Breen’s Sgt. Pepper’s Lonely Hearts Club Band album credit is, alas, not for his music, but for his image, which appears on the iconic, celebrity-rich cover. Breen appears in the front row, wedged between George Harrison and Marlene Dietrich.

“Better Late Than Never” on Spotify

Penny Lang, Canadian Folk Legend

“Ain’t Life Sweet” video

Penny Lang was a fixture of the 1960s folk scene, but did not break through into mainstream popularity, perhaps due to her unwillingness to follow musical fashion. When MCA Records approached her to do a recording of Leonard Cohen’s Suzanne, she declined because they insisted on electric instruments being part of the arrangement. (Judy Collins would later record the song and boosted both her–and Cohen’s–fame.)

Lang (July 15, 1942-July 31, 2016) began her career backing up her father on rhythm guitar. They played Legion halls in Montreal, prisons, hospitals–wherever their variety act could get gigs. As a young woman, she went solo and performed in many folk clubs in both Canada and the US, including Montreal’s Café André, New York’s Gerdes Folk City and the Bitter End, Toronto’s Riverboat and Ottawa’s Le Hibou. She also appeared at major folk festivals such as Mariposa and the Philadelphia Folk Festival.

As folk gave way to rock in the 1970s, Lang took a hiatus, but returned to performing, writing and recording in the late 1980s-early 1990s. Beginning in 1989, she recorded nine albums with the She-Wolf and Borealis labels.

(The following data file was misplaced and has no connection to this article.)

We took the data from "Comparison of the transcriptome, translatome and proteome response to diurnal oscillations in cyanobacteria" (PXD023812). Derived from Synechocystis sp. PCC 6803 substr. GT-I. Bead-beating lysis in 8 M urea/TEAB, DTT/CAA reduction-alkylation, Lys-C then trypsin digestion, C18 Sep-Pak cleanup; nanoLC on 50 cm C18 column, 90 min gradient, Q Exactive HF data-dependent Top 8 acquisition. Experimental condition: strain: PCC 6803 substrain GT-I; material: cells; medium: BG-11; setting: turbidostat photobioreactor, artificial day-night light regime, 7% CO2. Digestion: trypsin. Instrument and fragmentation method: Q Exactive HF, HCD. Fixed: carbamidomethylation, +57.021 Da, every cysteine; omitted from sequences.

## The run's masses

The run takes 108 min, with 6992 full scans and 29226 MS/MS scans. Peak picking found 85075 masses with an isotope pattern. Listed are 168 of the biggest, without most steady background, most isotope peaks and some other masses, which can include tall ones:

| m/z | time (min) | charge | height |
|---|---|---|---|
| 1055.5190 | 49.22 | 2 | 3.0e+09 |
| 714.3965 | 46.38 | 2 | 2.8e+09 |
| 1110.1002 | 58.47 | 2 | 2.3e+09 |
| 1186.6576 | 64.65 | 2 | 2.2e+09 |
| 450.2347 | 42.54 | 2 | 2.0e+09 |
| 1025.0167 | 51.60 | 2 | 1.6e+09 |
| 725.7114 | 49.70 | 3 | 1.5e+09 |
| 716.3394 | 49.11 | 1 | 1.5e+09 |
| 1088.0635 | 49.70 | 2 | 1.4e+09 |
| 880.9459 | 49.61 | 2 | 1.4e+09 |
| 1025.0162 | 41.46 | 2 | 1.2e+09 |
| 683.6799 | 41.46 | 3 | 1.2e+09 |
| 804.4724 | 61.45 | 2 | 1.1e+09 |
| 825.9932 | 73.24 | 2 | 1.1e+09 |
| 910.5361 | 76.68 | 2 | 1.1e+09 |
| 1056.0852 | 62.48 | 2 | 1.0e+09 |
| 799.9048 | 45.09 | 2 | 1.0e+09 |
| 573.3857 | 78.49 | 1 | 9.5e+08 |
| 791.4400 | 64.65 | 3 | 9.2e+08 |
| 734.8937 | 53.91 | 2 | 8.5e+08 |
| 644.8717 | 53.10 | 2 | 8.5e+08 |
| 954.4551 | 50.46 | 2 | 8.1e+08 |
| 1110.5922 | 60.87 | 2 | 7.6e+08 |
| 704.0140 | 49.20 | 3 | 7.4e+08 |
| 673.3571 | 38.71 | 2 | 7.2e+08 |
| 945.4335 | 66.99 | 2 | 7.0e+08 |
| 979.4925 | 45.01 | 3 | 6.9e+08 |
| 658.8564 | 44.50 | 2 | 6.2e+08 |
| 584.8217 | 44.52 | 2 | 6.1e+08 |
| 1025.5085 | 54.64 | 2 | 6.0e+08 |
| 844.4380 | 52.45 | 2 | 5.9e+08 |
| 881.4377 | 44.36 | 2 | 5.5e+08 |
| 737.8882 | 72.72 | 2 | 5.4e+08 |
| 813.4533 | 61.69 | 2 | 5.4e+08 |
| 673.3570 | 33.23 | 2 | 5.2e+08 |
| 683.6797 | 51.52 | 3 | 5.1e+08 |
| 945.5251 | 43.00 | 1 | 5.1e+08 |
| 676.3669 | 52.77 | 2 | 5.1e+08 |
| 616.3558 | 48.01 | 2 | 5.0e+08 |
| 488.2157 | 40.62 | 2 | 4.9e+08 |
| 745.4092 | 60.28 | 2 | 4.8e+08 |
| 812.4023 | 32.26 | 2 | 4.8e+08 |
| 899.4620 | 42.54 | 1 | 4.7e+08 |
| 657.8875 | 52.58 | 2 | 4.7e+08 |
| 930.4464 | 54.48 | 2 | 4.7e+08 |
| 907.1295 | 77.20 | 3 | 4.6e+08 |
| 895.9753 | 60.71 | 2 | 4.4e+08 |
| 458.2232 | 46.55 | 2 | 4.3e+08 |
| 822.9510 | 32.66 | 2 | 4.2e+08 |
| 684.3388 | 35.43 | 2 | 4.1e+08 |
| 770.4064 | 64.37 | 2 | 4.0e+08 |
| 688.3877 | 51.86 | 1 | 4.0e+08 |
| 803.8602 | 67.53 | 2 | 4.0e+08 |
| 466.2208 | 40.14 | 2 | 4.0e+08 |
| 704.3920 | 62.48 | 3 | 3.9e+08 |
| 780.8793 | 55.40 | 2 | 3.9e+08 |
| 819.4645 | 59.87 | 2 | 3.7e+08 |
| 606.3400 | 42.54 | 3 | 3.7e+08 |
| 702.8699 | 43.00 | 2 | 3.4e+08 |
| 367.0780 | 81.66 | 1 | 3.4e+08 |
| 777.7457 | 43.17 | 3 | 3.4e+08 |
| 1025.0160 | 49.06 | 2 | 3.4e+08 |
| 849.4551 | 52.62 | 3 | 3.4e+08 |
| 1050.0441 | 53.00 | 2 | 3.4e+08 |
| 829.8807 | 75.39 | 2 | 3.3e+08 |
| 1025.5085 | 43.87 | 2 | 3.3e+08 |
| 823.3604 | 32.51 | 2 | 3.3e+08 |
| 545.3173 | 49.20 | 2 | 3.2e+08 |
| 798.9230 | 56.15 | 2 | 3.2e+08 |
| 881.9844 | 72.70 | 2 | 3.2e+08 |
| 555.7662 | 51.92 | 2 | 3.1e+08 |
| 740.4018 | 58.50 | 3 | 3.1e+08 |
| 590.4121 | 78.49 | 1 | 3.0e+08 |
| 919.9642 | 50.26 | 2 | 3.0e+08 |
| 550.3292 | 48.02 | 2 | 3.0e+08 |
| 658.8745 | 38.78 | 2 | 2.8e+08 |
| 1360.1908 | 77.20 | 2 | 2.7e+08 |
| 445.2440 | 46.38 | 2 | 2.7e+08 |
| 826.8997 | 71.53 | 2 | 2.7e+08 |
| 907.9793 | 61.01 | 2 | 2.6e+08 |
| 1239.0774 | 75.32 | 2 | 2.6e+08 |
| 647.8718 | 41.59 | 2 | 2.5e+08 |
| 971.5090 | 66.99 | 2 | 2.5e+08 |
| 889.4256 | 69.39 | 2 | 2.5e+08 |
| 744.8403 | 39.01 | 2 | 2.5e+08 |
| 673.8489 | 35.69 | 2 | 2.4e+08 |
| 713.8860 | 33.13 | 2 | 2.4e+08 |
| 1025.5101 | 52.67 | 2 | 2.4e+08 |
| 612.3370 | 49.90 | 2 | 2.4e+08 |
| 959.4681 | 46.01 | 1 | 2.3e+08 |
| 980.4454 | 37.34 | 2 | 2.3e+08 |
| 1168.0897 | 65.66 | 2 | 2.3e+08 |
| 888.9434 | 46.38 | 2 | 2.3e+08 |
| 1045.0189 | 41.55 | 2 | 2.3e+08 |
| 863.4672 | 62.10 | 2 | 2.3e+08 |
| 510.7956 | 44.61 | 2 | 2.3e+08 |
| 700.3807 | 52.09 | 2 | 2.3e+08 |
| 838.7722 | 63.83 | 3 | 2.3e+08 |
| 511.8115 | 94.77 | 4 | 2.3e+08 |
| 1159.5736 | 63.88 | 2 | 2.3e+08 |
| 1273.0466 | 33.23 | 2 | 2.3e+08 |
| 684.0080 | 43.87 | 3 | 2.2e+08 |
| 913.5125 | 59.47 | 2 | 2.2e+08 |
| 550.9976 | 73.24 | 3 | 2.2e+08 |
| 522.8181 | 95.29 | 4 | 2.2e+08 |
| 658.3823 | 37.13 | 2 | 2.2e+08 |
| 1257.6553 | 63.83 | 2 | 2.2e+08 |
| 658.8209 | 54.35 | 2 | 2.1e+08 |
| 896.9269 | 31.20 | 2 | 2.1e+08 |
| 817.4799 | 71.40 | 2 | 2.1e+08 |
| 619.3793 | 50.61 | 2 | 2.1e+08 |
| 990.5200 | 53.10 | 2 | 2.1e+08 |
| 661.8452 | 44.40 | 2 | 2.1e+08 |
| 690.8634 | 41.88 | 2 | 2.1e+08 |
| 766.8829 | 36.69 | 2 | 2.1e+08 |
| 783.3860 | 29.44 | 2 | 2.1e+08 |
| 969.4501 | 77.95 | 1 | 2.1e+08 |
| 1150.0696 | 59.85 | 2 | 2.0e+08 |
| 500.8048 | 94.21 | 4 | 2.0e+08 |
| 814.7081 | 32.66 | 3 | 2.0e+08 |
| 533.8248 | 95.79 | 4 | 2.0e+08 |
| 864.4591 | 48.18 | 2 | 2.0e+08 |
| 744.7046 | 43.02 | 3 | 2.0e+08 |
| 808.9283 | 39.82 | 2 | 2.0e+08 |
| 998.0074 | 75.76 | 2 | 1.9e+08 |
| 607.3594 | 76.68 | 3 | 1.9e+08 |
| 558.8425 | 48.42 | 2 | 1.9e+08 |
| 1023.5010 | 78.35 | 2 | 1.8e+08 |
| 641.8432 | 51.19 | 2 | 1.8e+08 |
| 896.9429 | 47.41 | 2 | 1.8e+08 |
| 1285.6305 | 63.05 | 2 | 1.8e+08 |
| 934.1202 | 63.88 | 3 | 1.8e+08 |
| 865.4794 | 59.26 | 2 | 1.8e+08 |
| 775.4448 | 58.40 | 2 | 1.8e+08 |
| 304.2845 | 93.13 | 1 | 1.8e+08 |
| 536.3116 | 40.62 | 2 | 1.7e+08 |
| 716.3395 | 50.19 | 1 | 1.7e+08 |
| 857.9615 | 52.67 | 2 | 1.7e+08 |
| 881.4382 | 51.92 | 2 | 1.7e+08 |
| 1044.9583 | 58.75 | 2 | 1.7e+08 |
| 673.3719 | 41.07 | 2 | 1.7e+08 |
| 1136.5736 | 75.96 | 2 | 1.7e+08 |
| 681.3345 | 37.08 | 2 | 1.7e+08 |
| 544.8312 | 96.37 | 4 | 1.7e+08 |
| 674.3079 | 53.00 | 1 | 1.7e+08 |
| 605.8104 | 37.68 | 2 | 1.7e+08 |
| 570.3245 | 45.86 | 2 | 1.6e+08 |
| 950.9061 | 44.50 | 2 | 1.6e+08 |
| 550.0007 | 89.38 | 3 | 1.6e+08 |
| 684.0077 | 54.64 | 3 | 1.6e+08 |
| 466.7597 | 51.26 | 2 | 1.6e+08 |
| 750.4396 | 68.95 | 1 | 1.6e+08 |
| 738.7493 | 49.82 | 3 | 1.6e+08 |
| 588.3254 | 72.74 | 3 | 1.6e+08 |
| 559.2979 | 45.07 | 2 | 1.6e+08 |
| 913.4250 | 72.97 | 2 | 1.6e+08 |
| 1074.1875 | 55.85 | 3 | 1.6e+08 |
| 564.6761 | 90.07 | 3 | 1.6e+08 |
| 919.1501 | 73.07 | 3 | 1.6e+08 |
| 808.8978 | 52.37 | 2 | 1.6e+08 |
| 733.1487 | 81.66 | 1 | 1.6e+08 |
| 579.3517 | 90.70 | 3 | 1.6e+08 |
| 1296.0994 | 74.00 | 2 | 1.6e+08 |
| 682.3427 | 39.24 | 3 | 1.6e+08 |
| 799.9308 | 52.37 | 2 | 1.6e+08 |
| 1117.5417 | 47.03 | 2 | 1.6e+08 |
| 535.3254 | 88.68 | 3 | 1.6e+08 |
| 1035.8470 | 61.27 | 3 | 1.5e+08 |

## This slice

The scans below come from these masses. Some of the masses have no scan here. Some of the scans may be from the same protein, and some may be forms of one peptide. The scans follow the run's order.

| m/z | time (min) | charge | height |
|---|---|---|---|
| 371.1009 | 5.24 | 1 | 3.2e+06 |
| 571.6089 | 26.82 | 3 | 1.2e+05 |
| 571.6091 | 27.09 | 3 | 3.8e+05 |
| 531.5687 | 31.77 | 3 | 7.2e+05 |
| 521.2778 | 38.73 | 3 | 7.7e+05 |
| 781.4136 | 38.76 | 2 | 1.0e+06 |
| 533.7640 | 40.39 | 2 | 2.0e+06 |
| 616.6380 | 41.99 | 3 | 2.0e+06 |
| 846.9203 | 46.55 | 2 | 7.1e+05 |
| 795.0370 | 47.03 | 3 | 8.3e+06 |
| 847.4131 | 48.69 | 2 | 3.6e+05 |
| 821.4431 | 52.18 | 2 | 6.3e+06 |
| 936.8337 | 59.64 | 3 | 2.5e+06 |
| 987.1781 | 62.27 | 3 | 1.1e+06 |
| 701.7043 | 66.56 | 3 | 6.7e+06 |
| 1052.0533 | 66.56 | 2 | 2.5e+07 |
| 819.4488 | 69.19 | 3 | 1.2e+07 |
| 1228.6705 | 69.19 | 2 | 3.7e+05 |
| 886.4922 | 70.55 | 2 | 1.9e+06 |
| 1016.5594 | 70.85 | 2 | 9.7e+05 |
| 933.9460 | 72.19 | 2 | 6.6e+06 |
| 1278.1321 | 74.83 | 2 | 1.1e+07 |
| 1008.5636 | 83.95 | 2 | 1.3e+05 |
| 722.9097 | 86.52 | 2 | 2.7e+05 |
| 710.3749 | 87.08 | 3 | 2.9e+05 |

“Gather Honey” on Spotify


Paul Bley, Jazz Pianist and Innovator

“Alrec” Live on French TV, 1973

Thom Jurek, writing in The All Music Guide to Jazz says it all: “Paul Bley is among the most influential jazz pianists and composers of the 20th century and a founding father of avant-garde jazz.”

Live in Oslo

In the course of his long career, he organized concerts or recorded with such 20th century jazz legends as Sonny Rollins, Charlie Parker, Chet Baker, Charles Mingus, Don Cherry, Charlie Haden and Ornette Coleman.


Bley (November 10, 1932-January 3, 2016) released nearly 100 recordings and two autobiographies. He taught at the New England Music Conservatory.

Jamie Prefontaine, Member of Winnipeg’s Most Hip-Hop Group

“Runaway” by Brooklyn

Jamie Prefontaine (d. September 22, 2015), who went by the stage name Brooklyn, was a member of Winnipeg’s Most, a popular Canadian hip-hop group based in Manitoba. Two of the group’s members are aboriginal artists, and the trio won numerous Aboriginal People’s Choice Awards in both 2010 and 2011.

“Winnipeg Boy” Official Video

The group formed the Heatbag Records, which released recordings for a number of artists, including their own “Goodfellaz” album, “Northside Connection” mixtape and Brooklyn’s “Mind of a Heatbag.”

“All That I Know” Official Video

I don’t normally comment on artists’ passing, but in Brooklyn’s case I’ll make an exception. While some artists I have featured in the past may have died before their time, most had experienced a long and rich career. In Prefontaine’s case, he was just beginning his, which makes his passing particularly tragic.